‘Arrogant’ gang jailed for putting lives at risk with cash machine explosions
- Credit: Avon and Somerset Constabulary
A criminal gang has been jailed for more than 25 years after blowing up ATMs plus stealing a car and cas canisters in Bristol, Clevedon and Portishead.
Mitchell Barnes, Wade Gwyther, Kyle Joyner and Matthew Parsons were sentenced at Bristol Crown Court on Monday.
On May 11, 2016, they stole a car in Portishead and used it to ram a garage in Clevedon. The thieves stole gas canisters from there to blow up a cash machine in Yate.
Similar explosions were carried out in Shirehampton and Winterbourne in the weeks before.
Detective Chief Inspector Matt Iddon said: “This sentencing of an organised crime gang responsible for blowing up ATMs highlights our success in apprehending criminals determined to do whatever it takes to steal money.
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“The arrogance of these men, in particular of Parsons, meant they thought they could get away with what they were doing. They couldn’t have been more wrong.
“As with the other gangs willing to put lives at risk by using highly explosive gas to attack cashpoints in the Avon and Somerset area, the judge has handed out significant sentences which reflect the nature of their crimes and which I hope act as a further deterrent to others.”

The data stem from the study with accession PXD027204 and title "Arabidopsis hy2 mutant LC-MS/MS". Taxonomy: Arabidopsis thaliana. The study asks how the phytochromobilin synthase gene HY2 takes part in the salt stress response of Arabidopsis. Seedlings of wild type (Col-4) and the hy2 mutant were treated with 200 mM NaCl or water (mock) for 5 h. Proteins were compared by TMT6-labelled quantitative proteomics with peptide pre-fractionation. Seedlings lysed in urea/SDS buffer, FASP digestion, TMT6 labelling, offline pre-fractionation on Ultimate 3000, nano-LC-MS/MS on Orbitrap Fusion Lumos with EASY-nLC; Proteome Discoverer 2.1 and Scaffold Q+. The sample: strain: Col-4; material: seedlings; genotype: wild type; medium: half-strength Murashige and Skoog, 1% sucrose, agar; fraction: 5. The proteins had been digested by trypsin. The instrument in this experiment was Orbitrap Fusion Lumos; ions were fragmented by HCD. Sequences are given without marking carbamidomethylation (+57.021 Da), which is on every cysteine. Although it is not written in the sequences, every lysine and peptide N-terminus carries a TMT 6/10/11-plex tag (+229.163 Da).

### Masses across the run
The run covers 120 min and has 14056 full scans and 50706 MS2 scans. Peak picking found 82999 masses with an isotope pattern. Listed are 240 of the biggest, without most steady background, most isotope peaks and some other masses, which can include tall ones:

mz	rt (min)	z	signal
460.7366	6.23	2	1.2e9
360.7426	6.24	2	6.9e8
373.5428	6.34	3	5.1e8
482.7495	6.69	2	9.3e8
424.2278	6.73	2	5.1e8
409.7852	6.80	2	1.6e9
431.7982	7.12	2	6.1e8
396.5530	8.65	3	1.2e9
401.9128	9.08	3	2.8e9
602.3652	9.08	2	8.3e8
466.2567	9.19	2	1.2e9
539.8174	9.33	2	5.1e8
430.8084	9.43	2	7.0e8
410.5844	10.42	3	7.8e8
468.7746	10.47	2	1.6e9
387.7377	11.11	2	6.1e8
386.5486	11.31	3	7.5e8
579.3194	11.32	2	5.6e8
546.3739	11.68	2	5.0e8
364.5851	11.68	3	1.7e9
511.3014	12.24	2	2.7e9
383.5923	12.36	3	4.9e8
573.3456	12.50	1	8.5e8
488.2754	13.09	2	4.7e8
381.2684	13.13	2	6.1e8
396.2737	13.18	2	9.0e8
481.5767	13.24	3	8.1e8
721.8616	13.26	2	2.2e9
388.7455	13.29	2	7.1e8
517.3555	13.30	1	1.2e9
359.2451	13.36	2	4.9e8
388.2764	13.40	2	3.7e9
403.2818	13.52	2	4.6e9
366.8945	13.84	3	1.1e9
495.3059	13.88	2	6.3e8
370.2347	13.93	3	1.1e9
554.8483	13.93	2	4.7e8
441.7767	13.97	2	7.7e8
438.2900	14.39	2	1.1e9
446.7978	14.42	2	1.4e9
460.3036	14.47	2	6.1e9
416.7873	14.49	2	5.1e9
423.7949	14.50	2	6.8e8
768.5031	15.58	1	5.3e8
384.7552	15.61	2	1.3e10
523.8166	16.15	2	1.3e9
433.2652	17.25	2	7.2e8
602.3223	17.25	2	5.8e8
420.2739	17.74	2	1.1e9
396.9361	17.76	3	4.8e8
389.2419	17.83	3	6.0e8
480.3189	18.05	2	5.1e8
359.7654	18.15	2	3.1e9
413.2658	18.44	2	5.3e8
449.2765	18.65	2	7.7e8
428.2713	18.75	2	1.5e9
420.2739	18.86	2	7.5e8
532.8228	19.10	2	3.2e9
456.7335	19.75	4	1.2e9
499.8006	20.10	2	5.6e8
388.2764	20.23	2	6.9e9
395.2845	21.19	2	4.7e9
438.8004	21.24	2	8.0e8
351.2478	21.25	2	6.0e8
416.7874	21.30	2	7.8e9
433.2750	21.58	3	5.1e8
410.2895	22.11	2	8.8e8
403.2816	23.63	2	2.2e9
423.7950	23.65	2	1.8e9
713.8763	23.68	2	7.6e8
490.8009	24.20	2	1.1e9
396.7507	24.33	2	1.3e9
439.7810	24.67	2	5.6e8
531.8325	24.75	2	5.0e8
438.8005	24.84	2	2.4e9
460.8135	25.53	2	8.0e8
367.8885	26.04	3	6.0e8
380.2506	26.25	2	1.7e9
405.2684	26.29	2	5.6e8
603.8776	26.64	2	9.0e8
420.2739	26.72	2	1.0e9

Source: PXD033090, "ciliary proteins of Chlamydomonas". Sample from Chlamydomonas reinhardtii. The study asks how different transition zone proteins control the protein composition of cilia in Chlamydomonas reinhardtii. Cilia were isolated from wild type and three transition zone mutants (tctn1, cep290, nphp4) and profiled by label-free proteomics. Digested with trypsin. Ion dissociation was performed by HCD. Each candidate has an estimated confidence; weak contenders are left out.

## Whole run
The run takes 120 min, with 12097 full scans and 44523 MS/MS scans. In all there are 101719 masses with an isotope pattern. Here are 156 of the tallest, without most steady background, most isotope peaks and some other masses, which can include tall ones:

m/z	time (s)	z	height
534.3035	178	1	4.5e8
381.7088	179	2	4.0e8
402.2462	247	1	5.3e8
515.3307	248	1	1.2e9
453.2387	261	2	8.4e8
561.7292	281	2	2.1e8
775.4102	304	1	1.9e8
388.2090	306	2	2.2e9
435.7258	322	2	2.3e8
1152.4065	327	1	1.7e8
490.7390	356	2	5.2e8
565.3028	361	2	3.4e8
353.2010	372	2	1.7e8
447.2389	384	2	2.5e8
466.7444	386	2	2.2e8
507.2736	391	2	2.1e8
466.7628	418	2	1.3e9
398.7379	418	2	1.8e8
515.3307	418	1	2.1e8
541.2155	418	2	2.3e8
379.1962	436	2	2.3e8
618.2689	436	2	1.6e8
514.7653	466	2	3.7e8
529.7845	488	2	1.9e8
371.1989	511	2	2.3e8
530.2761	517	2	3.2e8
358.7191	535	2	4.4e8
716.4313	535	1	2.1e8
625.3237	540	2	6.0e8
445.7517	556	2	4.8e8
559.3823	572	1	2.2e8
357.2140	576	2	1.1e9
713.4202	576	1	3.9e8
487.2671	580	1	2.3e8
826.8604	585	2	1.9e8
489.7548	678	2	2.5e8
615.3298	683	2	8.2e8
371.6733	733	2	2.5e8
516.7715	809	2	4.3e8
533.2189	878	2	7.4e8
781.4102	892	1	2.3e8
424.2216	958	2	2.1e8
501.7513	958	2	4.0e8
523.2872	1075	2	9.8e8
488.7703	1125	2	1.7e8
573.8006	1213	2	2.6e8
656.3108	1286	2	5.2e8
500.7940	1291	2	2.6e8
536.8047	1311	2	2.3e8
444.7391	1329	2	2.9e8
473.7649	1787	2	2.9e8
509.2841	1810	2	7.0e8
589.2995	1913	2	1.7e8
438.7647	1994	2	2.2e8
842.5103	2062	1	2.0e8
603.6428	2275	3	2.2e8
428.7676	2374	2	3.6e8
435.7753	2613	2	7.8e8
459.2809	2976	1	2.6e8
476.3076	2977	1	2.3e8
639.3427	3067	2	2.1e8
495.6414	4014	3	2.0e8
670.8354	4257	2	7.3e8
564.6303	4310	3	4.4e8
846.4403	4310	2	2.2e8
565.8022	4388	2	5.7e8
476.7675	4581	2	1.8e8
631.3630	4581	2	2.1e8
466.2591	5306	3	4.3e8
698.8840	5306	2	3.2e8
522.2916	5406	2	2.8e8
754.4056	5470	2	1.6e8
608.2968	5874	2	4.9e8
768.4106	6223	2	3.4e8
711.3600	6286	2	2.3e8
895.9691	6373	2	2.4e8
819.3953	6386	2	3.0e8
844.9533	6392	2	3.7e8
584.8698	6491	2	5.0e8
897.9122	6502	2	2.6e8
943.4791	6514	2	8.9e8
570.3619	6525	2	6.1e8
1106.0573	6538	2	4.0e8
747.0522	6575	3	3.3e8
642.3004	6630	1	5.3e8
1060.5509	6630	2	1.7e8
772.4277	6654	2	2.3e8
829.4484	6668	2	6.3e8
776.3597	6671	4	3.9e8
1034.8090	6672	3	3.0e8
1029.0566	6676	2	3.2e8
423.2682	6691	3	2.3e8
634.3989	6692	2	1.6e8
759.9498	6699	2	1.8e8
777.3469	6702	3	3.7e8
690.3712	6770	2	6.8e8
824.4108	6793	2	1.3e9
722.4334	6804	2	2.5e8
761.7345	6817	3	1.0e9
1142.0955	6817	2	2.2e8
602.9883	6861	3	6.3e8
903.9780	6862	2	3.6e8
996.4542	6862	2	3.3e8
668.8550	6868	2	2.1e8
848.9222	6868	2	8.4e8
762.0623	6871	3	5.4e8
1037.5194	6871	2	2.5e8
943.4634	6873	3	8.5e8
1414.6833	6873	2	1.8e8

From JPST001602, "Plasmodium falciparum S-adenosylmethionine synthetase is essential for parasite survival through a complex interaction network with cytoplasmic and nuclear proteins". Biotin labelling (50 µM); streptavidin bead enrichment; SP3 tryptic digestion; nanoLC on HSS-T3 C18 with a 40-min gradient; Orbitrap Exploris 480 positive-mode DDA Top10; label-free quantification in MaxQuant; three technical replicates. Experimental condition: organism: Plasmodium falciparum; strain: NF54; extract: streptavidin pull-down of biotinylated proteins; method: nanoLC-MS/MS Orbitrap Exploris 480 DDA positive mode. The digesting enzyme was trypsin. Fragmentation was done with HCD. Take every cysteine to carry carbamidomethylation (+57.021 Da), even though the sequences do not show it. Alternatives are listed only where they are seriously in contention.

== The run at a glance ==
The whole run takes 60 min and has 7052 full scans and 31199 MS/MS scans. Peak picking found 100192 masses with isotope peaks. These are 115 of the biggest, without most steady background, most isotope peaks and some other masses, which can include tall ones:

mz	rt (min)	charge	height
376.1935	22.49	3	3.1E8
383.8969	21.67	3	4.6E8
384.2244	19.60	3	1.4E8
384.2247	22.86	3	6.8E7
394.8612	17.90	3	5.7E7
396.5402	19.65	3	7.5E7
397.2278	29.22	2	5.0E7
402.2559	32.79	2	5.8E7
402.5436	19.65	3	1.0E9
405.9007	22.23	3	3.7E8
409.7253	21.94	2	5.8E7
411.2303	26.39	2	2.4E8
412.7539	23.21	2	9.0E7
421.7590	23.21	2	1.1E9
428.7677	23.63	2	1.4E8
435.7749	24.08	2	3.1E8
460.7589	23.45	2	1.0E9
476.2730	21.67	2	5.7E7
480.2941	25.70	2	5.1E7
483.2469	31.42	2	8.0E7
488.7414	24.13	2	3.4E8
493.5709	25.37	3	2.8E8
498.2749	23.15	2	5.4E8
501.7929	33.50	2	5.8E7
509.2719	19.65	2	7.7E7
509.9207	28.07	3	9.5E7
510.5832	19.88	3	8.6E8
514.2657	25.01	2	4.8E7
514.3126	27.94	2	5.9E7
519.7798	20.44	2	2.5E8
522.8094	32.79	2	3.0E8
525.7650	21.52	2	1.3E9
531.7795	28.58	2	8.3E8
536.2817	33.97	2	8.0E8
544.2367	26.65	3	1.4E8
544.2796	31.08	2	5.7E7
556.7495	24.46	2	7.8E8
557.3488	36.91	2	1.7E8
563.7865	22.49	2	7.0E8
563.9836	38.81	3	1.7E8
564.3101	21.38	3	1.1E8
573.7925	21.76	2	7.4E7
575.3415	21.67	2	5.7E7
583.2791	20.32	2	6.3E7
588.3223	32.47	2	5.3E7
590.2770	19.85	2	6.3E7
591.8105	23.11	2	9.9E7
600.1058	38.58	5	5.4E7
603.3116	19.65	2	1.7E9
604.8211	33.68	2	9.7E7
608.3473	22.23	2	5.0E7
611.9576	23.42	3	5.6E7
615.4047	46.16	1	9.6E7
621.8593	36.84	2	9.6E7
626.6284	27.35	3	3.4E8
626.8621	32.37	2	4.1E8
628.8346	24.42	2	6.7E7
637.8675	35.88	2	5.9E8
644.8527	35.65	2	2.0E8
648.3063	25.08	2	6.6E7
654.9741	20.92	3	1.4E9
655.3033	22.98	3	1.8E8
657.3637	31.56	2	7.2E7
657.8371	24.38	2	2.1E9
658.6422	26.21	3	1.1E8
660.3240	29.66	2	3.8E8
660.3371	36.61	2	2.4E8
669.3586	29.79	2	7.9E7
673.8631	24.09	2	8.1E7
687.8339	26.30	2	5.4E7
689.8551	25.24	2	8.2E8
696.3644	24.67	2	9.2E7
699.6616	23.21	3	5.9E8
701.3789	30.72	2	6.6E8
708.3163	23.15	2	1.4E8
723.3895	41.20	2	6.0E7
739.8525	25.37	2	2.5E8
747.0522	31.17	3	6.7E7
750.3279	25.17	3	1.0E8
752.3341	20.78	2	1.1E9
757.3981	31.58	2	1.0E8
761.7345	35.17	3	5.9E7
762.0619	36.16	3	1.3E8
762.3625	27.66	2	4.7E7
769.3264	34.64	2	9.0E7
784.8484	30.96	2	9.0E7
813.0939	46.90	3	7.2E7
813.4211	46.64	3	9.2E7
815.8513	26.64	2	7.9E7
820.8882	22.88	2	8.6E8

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Barnes, aged 22, and Joyner, aged 23, of Wroughton Drive in Hartcliffe, pleaded guilty to charges of conspiracy to cause an explosion. They received sentences of five and seven-and-a-half years respectively.
Gwyther, aged 22, of Kenmare Road in Knowle, was found guilty of the same offence by a jury and was jailed for 10 years.
Parsons, aged 27, was jailed for five years at a previous hearing, although he has another 10 years’ worth of sentences for similar crimes in 2015.
Det Ch Insp Iddon said: “Since the start of last year, we have been working closely with the ATM industry to make it harder for criminals to steal money.
“More ATMs across the force area have been fitted with equipment designed to stop these kinds of attacks from happening, including armoured plating, while many also now have forensic water dispersal units installed which spray offenders with an indelible liquid.
“These measures either make the cash cassettes harder to access or make it easier to identify those involved in such attacks and I think they have had a noticeable effect.”